One of the most common challenges of randomized controlled trials (RCTs), both published and unpublished, is related to problems with recruitment. Investigators' enthusiasm for ambitious recruitment in a trial often dissipates quickly with the realization that ambitious recruitment is often misguided. This common error has been dubbed "Lasagna's Law" (1) and Muench's Third Law. (2) Both laws point to the same principle: investigators greatly overestimate the pool of available patients who meet the inclusion criteria. (3)
Insufficient or untimely patient recruitment into RCTs has serious consequences. The length of the trial may need to be extended, leading to increased resource use and costs. Lengthy trials delay the availability of potentially beneficial treatments to the public. (4) The integrity and validity of the study also rely on an adequate sample size. If the sample size is not achieved, there is an increased chance of committing a type II error (e.g., you are more likely to find no difference between treatments when one actually exists). The trial may have to be abandoned, and the results may not be publishable.
The recruitment rate is influenced by both patient and investigator factors. A recent systematic review by Abraham and colleagues (5) identified reasons why eligible patients may not want to participate in real or hypothetical surgical RCTs. Surgeons were also asked why they did not want to enroll eligible patients into real or hypothetical surgical trials. The top reasons for patient nonentry were that the patient had a preference for a certain therapy, he or she did not understand the trial (trial too complex), the patient did not want to be randomly assigned to a treatment and he or she feared a negative outcome or receiving a treatment that he or she felt was inferior. Investigators had similar reasons for not entering eligible patients, including difficulty following the study protocol (trial too complex) and completing the follow-up requirements, preference for a certain therapy and difficulties obtaining informed consent from patients. Understanding and addressing potential patient and investigator concerns is important when developing a recruitment strategy.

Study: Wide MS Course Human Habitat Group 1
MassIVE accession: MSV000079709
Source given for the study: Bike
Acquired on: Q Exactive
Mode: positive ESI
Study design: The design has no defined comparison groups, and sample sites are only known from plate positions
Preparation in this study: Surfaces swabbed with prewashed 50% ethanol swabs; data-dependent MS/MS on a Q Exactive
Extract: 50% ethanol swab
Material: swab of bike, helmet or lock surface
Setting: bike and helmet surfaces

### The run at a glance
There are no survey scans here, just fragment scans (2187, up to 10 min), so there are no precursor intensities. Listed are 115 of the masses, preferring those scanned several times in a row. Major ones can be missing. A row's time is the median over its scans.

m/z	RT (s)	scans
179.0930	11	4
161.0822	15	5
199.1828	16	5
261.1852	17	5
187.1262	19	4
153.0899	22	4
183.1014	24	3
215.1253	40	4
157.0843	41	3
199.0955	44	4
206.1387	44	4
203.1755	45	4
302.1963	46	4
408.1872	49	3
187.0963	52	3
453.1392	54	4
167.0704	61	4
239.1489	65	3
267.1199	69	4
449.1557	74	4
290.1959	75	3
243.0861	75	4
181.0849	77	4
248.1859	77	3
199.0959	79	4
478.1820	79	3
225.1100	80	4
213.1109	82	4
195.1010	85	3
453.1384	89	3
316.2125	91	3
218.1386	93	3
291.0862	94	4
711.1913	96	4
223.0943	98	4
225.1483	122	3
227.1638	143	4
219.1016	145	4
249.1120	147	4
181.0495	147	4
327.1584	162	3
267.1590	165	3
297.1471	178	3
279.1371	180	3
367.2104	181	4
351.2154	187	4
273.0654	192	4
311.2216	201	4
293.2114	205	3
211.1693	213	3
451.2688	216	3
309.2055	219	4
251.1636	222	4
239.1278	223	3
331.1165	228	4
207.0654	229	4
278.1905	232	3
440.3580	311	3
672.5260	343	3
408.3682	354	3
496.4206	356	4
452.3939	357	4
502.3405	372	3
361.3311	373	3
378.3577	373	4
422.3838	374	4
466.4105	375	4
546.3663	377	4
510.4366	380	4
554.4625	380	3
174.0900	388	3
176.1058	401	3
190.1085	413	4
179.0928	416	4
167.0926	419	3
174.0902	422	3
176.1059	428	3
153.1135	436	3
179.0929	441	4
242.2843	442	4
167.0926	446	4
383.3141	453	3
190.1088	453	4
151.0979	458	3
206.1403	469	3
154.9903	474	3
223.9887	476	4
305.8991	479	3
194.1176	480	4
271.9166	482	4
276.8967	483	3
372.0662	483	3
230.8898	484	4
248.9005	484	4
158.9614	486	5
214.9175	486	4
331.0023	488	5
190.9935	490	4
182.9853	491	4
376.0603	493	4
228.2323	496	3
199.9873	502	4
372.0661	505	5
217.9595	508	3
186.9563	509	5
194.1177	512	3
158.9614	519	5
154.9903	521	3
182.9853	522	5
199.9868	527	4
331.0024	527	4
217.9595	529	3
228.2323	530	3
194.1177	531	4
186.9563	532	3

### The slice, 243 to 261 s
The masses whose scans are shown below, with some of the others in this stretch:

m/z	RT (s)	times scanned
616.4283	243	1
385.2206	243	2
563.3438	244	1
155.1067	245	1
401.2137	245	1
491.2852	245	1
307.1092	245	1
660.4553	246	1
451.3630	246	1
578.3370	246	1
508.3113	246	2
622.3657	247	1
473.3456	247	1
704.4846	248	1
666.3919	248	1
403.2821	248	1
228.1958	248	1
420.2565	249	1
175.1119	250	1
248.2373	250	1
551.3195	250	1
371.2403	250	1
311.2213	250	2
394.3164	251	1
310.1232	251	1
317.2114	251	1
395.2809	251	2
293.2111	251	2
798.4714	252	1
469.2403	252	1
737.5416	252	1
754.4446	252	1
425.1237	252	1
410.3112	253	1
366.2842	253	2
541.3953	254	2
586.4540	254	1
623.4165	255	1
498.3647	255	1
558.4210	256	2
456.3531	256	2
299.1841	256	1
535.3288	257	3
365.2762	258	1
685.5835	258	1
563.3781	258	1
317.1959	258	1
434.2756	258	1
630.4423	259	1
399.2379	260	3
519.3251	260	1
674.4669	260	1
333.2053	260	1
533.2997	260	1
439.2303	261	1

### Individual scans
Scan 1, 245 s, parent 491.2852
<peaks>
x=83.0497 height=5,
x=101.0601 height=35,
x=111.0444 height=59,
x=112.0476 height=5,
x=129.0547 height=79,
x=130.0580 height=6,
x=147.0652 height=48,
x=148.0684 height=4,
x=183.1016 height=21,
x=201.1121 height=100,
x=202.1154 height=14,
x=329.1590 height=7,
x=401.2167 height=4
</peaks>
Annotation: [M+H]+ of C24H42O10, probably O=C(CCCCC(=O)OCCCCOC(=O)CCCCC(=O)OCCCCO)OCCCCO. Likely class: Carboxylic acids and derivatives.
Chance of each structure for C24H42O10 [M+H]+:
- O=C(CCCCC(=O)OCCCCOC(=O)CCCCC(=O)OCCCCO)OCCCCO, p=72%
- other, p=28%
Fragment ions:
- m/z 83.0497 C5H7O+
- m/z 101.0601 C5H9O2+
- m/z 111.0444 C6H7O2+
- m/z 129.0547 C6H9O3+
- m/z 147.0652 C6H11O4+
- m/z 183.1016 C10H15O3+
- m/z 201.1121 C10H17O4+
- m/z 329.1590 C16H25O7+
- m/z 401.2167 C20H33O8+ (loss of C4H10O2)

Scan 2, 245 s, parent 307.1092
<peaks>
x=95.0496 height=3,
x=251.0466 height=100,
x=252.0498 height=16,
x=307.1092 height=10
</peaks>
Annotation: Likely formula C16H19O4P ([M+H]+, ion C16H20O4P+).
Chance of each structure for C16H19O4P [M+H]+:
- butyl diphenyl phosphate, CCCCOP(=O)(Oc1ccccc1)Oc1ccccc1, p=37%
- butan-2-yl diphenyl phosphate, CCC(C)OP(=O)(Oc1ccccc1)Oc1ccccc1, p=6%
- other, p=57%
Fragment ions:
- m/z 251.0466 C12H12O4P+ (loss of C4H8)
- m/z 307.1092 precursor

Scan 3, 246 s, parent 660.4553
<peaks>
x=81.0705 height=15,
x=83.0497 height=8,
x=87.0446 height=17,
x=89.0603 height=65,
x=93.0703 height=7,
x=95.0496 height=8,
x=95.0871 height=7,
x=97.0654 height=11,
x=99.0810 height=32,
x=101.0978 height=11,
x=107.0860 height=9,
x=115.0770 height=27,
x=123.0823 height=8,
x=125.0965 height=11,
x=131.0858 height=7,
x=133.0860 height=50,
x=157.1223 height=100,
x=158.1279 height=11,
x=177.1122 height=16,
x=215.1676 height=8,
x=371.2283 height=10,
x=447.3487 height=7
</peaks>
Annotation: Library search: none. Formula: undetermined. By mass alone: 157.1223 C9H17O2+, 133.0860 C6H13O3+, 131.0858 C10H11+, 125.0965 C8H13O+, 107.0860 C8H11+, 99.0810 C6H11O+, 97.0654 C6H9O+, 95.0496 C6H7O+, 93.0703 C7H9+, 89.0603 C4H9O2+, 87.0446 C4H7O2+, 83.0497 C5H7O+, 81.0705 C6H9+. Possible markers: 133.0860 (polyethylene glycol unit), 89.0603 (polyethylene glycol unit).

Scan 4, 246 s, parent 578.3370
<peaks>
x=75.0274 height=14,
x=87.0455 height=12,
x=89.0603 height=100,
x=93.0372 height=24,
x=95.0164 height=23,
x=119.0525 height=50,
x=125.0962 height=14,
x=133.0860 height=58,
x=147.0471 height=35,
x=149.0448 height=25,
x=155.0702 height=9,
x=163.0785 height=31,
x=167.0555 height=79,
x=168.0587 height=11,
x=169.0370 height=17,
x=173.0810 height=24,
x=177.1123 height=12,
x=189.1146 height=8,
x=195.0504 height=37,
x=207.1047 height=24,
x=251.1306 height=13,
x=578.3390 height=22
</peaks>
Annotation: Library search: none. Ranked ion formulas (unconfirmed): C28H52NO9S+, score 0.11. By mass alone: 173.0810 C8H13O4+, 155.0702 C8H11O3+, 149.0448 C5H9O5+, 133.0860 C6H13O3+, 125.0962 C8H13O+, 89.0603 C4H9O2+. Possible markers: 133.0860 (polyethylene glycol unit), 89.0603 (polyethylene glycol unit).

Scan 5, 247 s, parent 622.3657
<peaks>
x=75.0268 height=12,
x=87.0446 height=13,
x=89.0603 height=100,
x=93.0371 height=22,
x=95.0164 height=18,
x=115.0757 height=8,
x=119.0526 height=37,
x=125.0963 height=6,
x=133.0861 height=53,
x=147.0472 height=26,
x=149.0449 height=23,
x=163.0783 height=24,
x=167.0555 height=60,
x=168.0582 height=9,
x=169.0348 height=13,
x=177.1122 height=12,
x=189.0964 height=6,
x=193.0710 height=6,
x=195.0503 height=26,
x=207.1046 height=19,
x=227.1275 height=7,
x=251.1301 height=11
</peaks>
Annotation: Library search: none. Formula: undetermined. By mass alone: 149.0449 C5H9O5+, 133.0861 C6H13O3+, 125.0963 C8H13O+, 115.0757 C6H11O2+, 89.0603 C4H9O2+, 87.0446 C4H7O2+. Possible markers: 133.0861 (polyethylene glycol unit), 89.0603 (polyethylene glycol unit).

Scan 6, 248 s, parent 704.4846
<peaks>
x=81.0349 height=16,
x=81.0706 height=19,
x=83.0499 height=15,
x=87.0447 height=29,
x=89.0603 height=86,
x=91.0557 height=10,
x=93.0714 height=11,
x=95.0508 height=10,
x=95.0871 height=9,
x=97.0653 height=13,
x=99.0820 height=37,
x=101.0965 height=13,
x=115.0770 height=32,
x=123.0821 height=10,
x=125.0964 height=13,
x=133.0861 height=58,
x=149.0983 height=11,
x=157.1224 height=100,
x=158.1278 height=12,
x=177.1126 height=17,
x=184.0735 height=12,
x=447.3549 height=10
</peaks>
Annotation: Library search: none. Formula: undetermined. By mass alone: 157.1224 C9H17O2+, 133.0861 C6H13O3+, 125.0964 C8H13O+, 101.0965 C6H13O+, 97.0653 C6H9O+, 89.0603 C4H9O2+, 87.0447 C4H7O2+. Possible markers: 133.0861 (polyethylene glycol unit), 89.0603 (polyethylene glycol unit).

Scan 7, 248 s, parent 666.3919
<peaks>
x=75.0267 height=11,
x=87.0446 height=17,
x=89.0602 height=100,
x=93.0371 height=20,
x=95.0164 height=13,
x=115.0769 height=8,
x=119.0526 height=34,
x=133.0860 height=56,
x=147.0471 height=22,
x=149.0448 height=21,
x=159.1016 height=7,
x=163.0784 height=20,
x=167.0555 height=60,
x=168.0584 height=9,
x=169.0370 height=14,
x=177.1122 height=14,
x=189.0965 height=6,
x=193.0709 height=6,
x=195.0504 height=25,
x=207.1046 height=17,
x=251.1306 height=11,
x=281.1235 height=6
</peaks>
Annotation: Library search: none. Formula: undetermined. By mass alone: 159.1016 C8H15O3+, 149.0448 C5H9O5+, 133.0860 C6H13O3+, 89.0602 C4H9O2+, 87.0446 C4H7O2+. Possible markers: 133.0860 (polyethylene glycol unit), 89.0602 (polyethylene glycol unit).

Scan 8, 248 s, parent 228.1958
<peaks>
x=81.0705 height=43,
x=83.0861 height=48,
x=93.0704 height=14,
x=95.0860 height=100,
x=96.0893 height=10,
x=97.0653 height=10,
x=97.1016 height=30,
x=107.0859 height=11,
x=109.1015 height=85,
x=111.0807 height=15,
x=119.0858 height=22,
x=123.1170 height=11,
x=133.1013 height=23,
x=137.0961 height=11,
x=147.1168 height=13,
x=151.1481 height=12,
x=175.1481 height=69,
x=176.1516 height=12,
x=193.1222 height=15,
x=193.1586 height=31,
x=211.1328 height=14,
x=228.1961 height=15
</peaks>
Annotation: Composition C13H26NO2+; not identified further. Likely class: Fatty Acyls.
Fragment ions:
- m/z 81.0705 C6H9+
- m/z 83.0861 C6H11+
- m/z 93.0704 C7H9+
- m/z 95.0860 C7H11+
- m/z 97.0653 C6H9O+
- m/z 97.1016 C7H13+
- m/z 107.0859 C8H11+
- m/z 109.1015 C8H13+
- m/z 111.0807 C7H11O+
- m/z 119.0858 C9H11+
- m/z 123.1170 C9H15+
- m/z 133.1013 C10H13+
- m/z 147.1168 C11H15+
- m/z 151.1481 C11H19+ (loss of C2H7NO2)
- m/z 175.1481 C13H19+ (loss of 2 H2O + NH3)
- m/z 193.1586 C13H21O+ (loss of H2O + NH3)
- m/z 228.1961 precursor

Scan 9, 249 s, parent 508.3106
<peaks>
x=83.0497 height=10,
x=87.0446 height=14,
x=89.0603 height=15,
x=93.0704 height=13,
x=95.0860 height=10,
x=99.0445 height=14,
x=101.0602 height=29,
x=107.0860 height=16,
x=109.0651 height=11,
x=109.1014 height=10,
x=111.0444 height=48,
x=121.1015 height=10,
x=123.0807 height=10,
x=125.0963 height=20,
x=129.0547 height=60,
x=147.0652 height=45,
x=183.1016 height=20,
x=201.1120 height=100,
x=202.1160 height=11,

In this article, we discuss the common issues encountered in recruiting patients for surgical trials. It is intended for anyone conducting surgical trials, including medical students, residents, and junior and senior researchers. By the end of this article, readers will be able to develop strategies to avoid some of the common pitfalls in recruitment and, if these difficulties occur, to rectify them.
STUDY PROTOCOL PHASE
It is at this stage of the trial that the issue of recruitment needs to be considered and addressed carefully. This section highlights the key elements in protocol development that directly affect patient recruitment in surgical trials.
Type of trial (explanatory v. effectiveness)
Early in protocol development, investigators need to decide if their trial will be an explanatory (efficacy) or a management (effectiveness, pragmatic) trial. (6) We will use the following 2 hypothetical questions to explain these concepts.
Question 1: In an academic setting and under the care of a plastic surgeon, is endoscopic...